George Mason University officially raised the curtain on its new Center for the Arts last night, adding a cultural attraction to a school and a region reaching for national attention.
Nearly 2,000 black ties and formal dresses piled into the concert hall to hear the Fairfax Symphony Orchestra, led by William Hudson, launch into "The Star Spangled Banner."
"This is a fantastic milestone," said Earle C. Williams, president of BDM International and a member of the GMU Foundation Board of Trustees. "This is the focal point for the development of a true Northern Virginia community. A place where people from all walks of life can come together."
The $32 million Center for the Arts, of which the $12 million concert hall is the crown jewel, is part of GMU President George W. Johnson's strategy to put George Mason on the map. Since arriving in 1978, Johnson has contemplated finding a way to make a name for the little-known commuter school on the southern edge of Fairfax City.
The names performing last night were testament to that desire to reach the big time: Marvin Hamlisch, P.D.Q. Bach, Roberta Peters, Robert Klein and Jean-Pierre Rampal. CIA Director William Webster and Capital Centre owner Abe Pollin were among the guests.
Johnson's ambition to put his school on the fast track to national prominence was echoed in his opening remarks to the crowd.
"What's really happening here tonight is the beginning of a dream," said the former English professor. "Dreams are the stuff of this university. A university that conceives of itself not as a place but as a state of always becoming, dreams realized and dreams begun."
The arts center is part of a three-pronged effort, including concentration on public policy studies and information technology, that Johnson has launched during the last 10 years to make the university an integral part of Northern Virginia.
Johnson, 62, has banked on the center as a showcase embodying his commitment to the arts. Virginia legislators, developers and business leaders who have been counting on George Mason to provide a cultural anchor have dug into university funds and state bond money to open the center, which came in $2 million over budget.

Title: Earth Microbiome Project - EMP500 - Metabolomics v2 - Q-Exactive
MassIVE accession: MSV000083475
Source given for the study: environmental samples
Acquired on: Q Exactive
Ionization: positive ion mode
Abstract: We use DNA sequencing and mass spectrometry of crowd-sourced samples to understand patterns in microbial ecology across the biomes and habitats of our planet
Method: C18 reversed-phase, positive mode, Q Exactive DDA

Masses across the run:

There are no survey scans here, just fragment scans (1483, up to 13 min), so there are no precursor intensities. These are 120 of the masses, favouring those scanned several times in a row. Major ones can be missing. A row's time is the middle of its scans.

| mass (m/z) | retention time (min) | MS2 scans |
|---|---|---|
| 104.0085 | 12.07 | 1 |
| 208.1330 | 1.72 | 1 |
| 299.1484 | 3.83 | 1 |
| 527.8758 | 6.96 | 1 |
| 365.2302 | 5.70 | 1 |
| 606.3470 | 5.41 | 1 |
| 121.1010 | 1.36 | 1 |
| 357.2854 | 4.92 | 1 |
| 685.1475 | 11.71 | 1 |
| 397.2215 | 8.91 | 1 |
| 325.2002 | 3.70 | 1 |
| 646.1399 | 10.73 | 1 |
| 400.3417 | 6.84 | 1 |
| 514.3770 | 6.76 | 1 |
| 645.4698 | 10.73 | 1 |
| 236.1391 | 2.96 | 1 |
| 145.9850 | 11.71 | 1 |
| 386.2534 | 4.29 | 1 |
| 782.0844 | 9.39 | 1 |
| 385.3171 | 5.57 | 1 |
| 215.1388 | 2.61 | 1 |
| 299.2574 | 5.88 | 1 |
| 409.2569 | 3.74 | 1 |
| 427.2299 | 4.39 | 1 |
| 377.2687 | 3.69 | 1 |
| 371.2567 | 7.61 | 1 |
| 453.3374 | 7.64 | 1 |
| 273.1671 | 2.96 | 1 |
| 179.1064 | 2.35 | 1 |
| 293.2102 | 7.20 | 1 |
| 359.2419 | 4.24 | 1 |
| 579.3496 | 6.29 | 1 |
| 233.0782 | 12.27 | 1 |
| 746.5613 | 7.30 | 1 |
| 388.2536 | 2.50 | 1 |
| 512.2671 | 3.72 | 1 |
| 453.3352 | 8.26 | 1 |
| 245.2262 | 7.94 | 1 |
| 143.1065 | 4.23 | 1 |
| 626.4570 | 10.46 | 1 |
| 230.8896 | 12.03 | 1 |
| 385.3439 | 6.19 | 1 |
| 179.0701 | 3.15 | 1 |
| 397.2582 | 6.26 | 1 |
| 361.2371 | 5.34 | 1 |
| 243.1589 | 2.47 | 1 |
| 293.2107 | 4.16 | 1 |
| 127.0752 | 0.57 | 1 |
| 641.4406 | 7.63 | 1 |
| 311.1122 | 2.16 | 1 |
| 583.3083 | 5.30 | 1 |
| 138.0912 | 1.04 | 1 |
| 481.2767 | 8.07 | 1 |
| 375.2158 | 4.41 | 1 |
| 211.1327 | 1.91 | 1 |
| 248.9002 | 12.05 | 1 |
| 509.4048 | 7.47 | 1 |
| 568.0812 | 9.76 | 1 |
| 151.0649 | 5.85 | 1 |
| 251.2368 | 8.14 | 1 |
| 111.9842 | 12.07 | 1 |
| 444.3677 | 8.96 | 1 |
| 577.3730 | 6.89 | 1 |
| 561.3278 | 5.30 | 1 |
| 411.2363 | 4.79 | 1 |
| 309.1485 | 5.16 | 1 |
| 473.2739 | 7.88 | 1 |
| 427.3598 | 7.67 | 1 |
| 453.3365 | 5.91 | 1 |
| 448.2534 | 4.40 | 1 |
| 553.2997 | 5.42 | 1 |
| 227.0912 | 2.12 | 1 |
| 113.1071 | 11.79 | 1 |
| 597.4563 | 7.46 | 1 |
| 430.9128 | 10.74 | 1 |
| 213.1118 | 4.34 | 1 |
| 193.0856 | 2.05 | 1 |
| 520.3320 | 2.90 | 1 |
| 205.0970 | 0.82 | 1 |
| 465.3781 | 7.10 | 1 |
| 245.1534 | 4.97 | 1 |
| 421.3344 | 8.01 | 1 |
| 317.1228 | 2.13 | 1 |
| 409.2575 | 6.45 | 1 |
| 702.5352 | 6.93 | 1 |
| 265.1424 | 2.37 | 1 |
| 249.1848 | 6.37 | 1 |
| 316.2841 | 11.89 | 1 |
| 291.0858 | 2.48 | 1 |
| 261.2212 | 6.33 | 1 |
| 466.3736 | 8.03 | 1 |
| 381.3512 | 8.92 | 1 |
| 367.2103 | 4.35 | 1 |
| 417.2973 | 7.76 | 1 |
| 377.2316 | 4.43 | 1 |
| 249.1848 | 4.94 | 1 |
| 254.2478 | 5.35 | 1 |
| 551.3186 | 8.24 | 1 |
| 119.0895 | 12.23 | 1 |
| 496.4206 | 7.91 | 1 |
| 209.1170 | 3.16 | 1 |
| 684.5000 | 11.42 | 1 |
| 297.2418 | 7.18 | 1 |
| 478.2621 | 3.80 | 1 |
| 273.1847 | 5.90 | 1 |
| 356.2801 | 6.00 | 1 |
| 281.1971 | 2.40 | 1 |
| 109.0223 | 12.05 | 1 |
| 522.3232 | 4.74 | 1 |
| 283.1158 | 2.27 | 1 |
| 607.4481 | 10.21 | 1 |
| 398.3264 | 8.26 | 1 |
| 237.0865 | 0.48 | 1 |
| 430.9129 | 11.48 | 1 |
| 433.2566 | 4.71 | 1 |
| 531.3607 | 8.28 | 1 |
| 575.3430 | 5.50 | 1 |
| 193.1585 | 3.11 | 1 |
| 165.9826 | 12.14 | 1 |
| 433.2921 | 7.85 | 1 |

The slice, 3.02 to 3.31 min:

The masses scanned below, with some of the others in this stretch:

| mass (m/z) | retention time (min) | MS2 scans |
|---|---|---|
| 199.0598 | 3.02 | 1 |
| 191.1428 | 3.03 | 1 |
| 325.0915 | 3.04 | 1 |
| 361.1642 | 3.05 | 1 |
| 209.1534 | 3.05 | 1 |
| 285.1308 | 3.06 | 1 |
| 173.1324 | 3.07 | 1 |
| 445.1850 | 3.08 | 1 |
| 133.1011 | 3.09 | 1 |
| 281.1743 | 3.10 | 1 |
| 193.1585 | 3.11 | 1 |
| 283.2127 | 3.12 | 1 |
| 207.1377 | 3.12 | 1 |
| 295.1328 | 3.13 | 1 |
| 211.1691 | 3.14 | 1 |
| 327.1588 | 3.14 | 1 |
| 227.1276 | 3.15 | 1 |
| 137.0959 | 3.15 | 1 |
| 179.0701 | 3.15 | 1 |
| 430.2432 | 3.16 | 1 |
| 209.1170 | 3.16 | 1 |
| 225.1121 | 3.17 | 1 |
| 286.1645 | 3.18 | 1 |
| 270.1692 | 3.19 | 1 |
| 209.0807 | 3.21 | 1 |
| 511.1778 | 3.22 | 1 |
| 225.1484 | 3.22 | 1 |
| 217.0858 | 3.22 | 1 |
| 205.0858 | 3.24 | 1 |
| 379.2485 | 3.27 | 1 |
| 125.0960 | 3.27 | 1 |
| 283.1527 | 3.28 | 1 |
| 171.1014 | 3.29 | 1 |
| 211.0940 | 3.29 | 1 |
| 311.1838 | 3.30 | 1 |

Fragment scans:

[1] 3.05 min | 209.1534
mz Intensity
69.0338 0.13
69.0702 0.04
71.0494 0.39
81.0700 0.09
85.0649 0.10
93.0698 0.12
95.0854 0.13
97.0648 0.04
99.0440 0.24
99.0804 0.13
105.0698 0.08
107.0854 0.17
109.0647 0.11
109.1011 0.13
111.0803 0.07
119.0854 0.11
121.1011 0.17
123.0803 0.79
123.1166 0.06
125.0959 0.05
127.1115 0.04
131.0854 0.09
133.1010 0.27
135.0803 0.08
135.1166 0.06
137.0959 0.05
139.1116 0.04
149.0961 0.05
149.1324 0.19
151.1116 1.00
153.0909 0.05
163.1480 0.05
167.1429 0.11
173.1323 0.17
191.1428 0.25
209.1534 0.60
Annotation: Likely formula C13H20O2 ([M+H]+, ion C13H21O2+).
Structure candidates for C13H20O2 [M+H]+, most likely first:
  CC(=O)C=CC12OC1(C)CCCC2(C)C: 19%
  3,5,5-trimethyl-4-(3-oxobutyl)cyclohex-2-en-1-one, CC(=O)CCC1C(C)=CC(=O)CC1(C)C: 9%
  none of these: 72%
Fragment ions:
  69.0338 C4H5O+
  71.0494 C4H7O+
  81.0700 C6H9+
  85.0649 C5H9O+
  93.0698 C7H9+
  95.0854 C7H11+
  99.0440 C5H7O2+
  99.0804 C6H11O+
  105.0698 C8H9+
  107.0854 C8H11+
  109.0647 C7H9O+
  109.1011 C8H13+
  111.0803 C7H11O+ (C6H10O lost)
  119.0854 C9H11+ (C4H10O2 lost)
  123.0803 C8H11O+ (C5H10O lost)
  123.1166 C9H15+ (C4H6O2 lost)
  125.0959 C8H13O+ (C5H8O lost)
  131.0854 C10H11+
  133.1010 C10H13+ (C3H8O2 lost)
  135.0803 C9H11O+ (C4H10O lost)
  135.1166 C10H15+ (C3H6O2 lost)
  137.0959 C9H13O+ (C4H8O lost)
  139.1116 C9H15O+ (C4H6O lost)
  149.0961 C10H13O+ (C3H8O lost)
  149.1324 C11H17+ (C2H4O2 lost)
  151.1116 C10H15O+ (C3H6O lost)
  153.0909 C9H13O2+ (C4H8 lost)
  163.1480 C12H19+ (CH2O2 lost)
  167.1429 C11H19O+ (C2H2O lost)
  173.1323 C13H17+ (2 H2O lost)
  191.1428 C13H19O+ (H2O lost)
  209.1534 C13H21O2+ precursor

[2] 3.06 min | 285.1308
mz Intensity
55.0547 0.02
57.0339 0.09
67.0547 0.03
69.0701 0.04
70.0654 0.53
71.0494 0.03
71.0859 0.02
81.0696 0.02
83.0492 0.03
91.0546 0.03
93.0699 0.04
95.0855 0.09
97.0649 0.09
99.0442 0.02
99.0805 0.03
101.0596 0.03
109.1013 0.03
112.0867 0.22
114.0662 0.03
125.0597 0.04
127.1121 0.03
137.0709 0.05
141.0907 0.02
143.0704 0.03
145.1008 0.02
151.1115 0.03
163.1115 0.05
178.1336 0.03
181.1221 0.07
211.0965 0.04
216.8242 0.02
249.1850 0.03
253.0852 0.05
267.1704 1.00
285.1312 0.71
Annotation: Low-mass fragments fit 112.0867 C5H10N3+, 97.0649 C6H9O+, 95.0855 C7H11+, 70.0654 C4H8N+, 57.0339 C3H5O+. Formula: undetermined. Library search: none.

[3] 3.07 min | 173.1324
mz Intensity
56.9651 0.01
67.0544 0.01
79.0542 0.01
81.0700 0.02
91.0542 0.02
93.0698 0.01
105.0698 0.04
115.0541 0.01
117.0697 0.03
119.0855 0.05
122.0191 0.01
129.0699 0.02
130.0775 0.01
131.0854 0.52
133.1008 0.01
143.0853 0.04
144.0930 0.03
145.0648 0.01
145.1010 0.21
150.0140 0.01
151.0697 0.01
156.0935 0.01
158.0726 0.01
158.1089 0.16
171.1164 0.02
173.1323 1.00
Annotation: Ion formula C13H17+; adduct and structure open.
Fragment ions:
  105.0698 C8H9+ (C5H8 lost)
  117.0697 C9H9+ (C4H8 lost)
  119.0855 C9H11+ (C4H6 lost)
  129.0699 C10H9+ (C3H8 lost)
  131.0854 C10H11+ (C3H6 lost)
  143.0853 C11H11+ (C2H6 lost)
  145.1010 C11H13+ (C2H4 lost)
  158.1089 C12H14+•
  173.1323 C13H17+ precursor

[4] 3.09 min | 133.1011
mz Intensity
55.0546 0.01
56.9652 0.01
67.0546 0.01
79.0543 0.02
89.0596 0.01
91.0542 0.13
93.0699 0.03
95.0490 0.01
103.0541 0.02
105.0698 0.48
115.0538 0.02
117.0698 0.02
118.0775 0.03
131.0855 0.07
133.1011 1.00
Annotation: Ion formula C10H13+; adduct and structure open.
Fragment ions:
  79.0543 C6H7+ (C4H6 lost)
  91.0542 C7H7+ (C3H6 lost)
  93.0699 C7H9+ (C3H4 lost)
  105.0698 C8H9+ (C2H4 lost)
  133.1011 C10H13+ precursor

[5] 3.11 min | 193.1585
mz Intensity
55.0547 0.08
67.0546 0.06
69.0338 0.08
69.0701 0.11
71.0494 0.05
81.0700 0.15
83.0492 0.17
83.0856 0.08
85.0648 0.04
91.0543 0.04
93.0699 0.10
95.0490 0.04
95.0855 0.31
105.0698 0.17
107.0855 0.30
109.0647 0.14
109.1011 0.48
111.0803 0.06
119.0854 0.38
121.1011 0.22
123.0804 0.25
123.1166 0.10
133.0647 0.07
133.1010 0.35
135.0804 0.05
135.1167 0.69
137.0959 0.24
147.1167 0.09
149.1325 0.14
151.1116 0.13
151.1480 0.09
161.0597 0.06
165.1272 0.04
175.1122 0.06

The new hall of almost 2,000 seats can be converted to an 800-seat theater by lowering its lights bridge. Adjacent to it is the school's performing arts building, completed in 1988, with black-box theater, rehearsal halls, classrooms, and music, dance and drama studios; behind that is the 521-seat Harris Theatre.
The new arts center is headed by former New Yorker Caroline Werth, 37, who for 10 years produced a concert series for the Colden Center for the Performing Arts at Queens College.
Werth, who has been on the job about 18 months, developed the programs for the concert hall and mapped out its marketing strategy, targeting Northern Virignia in particular. Several big names will appear on the arts center stage in the months to come: Leontyne Price, Itzhak Perlman, the Martha Graham Dance Company, Wynton Marsalis, Roberta Flack, Mel Torme and the Boys Choir of Harlem. Orchestra seat prices for a series range from $117 for Great Artists to $41 for Family Entertainment.
Almost 6,000 of the 8,000 subscriptions have been sold, including sellouts for two series: Great Performances and Great Artists. Ninety-nine percent of the first 2,000 subscribers live in a Virginia corridor extending from Arlington and Alexandria to as far as Richmond.
Werth, who is expected to bring in enough money to pay for about 60 percent of the hall's direct costs as well as artists' fees, has to come up with about $600,000 this year. Some additional money will be raised by renting the concert hall, this season, for example, to the Fairfax Symphony and the Northern Virginia Youth Symphony.